For the first time, a new PHE-led study published in The Lancet ranks the diseases and risk factors that cause death and disability in England compared with other high-income countries, revealing the nation’s potential to have the lowest total disease burden (years of life lost to death and lived with disability) in the world.
Between 1990 and 2013, life expectancy in England increased by 5.4 years - one of the biggest increases compared with the other EU15+ countries (from 75.9 years in 1990 to 81.3 years in 2013). This was mainly because of falls in the death rate from cardiovascular disease, stroke, chronic obstructive pulmonary disease and some cancers (with progress partly offset by increased death rates from liver disease).
South East England has the lowest disease burden when compared to high-income countries, and England as a whole performs better than the EU15+ average.
Known potentially preventable risk factors taken together explain 40% of ill health in England. If you examine the impact of specific risks on the overall disease burden, unhealthy diet and tobacco are the two largest contributors (diet accounts for 10.8% of total disease burden and tobacco 10.7%).
Improvements in life expectancy haven’t been matched by improvements in levels of ill-health. So, as a population we’re living longer but spending more years in ill-health, often with a combination of conditions, some of which would have previously been fatal. For example, with diabetes, the years of life lost to the disease have decreased by 56% but years living with disability have increased by over 75%.
Professor John Newton, Chief Knowledge Officer, Public Health England, said:
The findings show the huge opportunity for preventive public health. If levels of health in the worst performing regions in England matched the best performing ones, England would have one of the lowest burdens of disease of any developed country.
And even though there have been big falls in premature mortality, the top causes of early deaths in England and in each English region are still heart disease, stroke, lung cancer and chronic obstructive pulmonary disease, which to a greater or lesser extent, are attributable to preventable risk factors.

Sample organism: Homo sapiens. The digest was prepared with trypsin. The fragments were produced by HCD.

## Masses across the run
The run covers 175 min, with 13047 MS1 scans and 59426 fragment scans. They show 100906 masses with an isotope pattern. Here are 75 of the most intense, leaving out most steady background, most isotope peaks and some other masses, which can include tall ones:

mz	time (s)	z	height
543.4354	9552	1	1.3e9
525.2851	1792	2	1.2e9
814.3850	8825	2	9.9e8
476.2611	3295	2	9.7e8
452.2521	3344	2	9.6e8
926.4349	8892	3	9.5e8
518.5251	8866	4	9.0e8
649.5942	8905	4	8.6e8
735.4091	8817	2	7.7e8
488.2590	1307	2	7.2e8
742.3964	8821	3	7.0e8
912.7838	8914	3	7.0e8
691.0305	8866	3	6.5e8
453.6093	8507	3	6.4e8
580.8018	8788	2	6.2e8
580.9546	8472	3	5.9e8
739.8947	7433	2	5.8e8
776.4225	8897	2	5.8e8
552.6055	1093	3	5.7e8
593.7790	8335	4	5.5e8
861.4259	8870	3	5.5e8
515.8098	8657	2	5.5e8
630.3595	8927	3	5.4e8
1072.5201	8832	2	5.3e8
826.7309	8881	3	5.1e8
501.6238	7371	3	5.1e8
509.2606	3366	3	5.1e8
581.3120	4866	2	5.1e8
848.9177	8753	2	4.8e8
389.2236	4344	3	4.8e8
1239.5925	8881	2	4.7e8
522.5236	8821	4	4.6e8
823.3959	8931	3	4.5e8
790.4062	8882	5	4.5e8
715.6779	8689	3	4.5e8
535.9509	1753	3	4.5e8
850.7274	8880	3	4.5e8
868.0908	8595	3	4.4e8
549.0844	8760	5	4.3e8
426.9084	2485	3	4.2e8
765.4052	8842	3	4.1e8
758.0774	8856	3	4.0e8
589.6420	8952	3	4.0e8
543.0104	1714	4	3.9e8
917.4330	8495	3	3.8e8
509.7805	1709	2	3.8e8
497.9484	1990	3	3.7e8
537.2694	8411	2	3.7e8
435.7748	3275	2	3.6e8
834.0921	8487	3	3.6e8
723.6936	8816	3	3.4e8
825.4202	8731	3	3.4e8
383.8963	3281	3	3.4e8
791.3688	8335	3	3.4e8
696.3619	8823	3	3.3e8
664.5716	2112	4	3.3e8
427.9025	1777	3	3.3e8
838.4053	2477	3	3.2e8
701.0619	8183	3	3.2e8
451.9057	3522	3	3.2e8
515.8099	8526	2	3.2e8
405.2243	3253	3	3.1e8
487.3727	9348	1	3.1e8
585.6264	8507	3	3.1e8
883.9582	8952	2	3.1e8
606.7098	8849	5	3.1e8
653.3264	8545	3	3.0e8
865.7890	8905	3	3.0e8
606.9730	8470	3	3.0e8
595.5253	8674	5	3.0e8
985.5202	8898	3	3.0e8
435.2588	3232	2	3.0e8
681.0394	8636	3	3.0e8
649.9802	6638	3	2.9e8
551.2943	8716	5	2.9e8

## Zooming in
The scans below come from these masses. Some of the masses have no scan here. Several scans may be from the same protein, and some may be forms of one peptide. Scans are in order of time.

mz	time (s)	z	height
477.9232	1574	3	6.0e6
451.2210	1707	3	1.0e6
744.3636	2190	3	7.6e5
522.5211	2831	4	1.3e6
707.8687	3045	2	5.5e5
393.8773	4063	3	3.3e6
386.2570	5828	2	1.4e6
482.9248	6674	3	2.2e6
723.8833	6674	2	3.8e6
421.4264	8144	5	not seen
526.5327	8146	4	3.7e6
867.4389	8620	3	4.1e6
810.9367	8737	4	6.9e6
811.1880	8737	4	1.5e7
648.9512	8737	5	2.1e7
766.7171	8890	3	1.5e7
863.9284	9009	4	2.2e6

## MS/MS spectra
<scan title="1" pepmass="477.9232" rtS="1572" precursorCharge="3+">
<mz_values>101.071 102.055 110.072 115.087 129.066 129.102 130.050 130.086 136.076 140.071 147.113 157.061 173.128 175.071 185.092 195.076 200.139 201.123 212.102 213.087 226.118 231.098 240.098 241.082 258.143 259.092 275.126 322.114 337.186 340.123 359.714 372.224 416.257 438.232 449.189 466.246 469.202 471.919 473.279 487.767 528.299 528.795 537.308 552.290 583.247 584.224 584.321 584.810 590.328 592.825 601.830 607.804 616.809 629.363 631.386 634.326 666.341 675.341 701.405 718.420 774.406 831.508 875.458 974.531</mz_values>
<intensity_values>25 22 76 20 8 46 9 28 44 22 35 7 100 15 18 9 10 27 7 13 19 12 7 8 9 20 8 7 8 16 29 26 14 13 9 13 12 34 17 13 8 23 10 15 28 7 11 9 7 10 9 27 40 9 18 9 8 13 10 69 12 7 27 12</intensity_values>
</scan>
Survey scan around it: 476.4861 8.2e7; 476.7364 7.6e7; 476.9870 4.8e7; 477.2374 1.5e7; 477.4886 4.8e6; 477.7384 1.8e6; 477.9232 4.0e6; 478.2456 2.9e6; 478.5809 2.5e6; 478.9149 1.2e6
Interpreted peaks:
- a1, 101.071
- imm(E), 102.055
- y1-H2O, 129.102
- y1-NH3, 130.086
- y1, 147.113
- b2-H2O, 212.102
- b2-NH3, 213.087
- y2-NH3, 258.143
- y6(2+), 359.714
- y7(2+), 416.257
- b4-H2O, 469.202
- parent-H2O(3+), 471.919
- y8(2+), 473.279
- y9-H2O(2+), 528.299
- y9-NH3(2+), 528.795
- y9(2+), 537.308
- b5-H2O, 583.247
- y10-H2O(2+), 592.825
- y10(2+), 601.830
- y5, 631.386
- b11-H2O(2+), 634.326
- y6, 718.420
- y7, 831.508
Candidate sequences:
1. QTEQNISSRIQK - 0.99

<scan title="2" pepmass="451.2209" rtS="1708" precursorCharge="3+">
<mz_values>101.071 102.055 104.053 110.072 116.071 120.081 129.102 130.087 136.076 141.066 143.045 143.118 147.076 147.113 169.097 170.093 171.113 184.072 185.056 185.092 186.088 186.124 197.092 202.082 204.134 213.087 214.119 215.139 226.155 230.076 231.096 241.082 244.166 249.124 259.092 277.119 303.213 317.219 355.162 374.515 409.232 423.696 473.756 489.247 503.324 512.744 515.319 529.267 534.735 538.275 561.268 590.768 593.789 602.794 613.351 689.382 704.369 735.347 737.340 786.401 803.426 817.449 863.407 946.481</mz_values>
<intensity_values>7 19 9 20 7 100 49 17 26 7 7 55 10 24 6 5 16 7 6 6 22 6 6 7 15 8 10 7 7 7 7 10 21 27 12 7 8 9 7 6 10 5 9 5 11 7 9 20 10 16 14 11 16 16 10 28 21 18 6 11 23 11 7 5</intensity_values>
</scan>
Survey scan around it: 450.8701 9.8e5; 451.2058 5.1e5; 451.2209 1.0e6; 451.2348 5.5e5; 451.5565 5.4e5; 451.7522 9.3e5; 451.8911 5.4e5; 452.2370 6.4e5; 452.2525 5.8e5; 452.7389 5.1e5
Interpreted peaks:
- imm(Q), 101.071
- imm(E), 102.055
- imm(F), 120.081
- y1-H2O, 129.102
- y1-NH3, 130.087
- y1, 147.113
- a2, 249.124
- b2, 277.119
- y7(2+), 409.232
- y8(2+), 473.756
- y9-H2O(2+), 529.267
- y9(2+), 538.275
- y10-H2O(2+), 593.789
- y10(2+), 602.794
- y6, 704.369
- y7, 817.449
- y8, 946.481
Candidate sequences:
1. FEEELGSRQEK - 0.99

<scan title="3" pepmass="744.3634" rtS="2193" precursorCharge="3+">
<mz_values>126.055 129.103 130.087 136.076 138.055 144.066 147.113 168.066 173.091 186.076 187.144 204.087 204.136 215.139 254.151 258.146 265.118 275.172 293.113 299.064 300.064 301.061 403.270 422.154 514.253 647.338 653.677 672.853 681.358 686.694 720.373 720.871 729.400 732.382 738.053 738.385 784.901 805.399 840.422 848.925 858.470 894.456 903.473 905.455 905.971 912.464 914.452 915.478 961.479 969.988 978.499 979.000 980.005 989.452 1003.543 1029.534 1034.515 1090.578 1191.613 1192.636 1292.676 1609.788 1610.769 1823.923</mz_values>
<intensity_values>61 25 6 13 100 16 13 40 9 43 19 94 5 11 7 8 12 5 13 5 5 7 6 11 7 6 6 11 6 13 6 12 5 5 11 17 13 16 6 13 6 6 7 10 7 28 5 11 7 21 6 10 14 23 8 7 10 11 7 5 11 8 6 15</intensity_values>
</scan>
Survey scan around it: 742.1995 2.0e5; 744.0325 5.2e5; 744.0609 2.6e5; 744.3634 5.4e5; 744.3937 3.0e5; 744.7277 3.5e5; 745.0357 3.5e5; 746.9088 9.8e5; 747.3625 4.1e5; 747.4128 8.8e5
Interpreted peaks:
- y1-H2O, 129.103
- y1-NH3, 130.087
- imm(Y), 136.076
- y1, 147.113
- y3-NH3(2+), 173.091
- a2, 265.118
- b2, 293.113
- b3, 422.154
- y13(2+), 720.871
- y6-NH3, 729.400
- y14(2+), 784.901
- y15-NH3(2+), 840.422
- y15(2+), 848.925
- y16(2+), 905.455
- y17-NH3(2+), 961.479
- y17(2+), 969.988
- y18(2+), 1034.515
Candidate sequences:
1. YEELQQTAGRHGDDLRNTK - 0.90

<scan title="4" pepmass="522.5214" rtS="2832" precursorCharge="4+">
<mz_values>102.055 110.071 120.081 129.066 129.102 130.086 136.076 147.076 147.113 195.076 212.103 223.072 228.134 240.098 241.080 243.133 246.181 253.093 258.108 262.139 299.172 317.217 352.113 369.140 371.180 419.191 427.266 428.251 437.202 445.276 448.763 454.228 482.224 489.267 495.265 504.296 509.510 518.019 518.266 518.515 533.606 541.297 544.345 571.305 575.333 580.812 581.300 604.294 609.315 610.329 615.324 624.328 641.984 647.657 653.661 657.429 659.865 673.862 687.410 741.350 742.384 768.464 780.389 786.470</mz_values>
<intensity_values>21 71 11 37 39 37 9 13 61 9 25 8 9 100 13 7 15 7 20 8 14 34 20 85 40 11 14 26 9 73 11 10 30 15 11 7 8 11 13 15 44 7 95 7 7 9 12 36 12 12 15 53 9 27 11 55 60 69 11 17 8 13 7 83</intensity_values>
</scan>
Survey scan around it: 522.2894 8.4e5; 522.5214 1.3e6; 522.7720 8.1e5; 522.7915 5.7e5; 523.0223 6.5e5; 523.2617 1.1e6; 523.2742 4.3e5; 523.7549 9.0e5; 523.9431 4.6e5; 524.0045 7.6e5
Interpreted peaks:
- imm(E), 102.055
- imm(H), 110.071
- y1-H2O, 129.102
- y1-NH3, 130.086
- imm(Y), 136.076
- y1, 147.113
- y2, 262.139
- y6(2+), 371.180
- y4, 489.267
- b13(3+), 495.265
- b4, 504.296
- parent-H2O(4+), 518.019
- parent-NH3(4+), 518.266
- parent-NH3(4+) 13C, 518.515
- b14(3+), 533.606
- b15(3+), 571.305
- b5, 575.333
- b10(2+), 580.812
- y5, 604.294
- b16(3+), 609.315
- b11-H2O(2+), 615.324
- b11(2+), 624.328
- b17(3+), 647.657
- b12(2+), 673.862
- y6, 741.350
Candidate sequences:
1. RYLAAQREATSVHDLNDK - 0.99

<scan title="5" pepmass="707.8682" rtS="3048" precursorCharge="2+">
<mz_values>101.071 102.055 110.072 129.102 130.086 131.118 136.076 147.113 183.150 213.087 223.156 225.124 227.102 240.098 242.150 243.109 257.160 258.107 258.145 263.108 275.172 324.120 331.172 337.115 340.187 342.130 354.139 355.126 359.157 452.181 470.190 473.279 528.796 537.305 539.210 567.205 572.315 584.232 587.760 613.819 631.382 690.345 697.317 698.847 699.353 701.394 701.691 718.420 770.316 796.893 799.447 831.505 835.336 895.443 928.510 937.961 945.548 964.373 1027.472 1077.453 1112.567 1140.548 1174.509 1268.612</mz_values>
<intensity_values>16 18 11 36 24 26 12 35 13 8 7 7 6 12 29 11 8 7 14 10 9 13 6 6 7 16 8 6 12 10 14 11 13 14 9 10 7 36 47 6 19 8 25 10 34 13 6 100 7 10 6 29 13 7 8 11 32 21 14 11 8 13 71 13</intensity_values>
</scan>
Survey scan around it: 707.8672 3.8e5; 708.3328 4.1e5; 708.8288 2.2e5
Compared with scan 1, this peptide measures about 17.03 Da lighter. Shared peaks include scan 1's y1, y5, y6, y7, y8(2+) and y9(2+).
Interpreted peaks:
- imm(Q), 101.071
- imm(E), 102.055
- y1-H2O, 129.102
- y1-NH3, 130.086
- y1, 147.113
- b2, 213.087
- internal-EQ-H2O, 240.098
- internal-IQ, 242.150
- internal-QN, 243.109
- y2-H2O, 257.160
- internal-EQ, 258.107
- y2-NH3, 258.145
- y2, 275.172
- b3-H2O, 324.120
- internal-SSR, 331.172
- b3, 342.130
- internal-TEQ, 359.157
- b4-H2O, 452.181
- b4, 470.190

Dr Adam Briggs, co-author and Wellcome Trust Research Training Fellow, University of Oxford, said:
Life expectancy is increasing across the country but large inequalities still remain. Life expectancy in 2013 for those living in the most deprived areas was still lower than those in less deprived areas enjoyed in 1990. How deprived you are is the key driver of these differences rather than where you live and therefore deprivation and its causes need to be tackled wherever they occur.
Professor Kevin Fenton, Director of Health and Wellbeing, Public Health England, said:
People are living longer, but they are living longer with disability, which will require more integrated models of care spanning health and social services. The other important implication for health services is that it is likely that up to 40% of its workload is due to potentially preventable risk factors. This reaffirms the importance of people taking positive steps today, liking eating well and stopping smoking, to improve their health in the long term.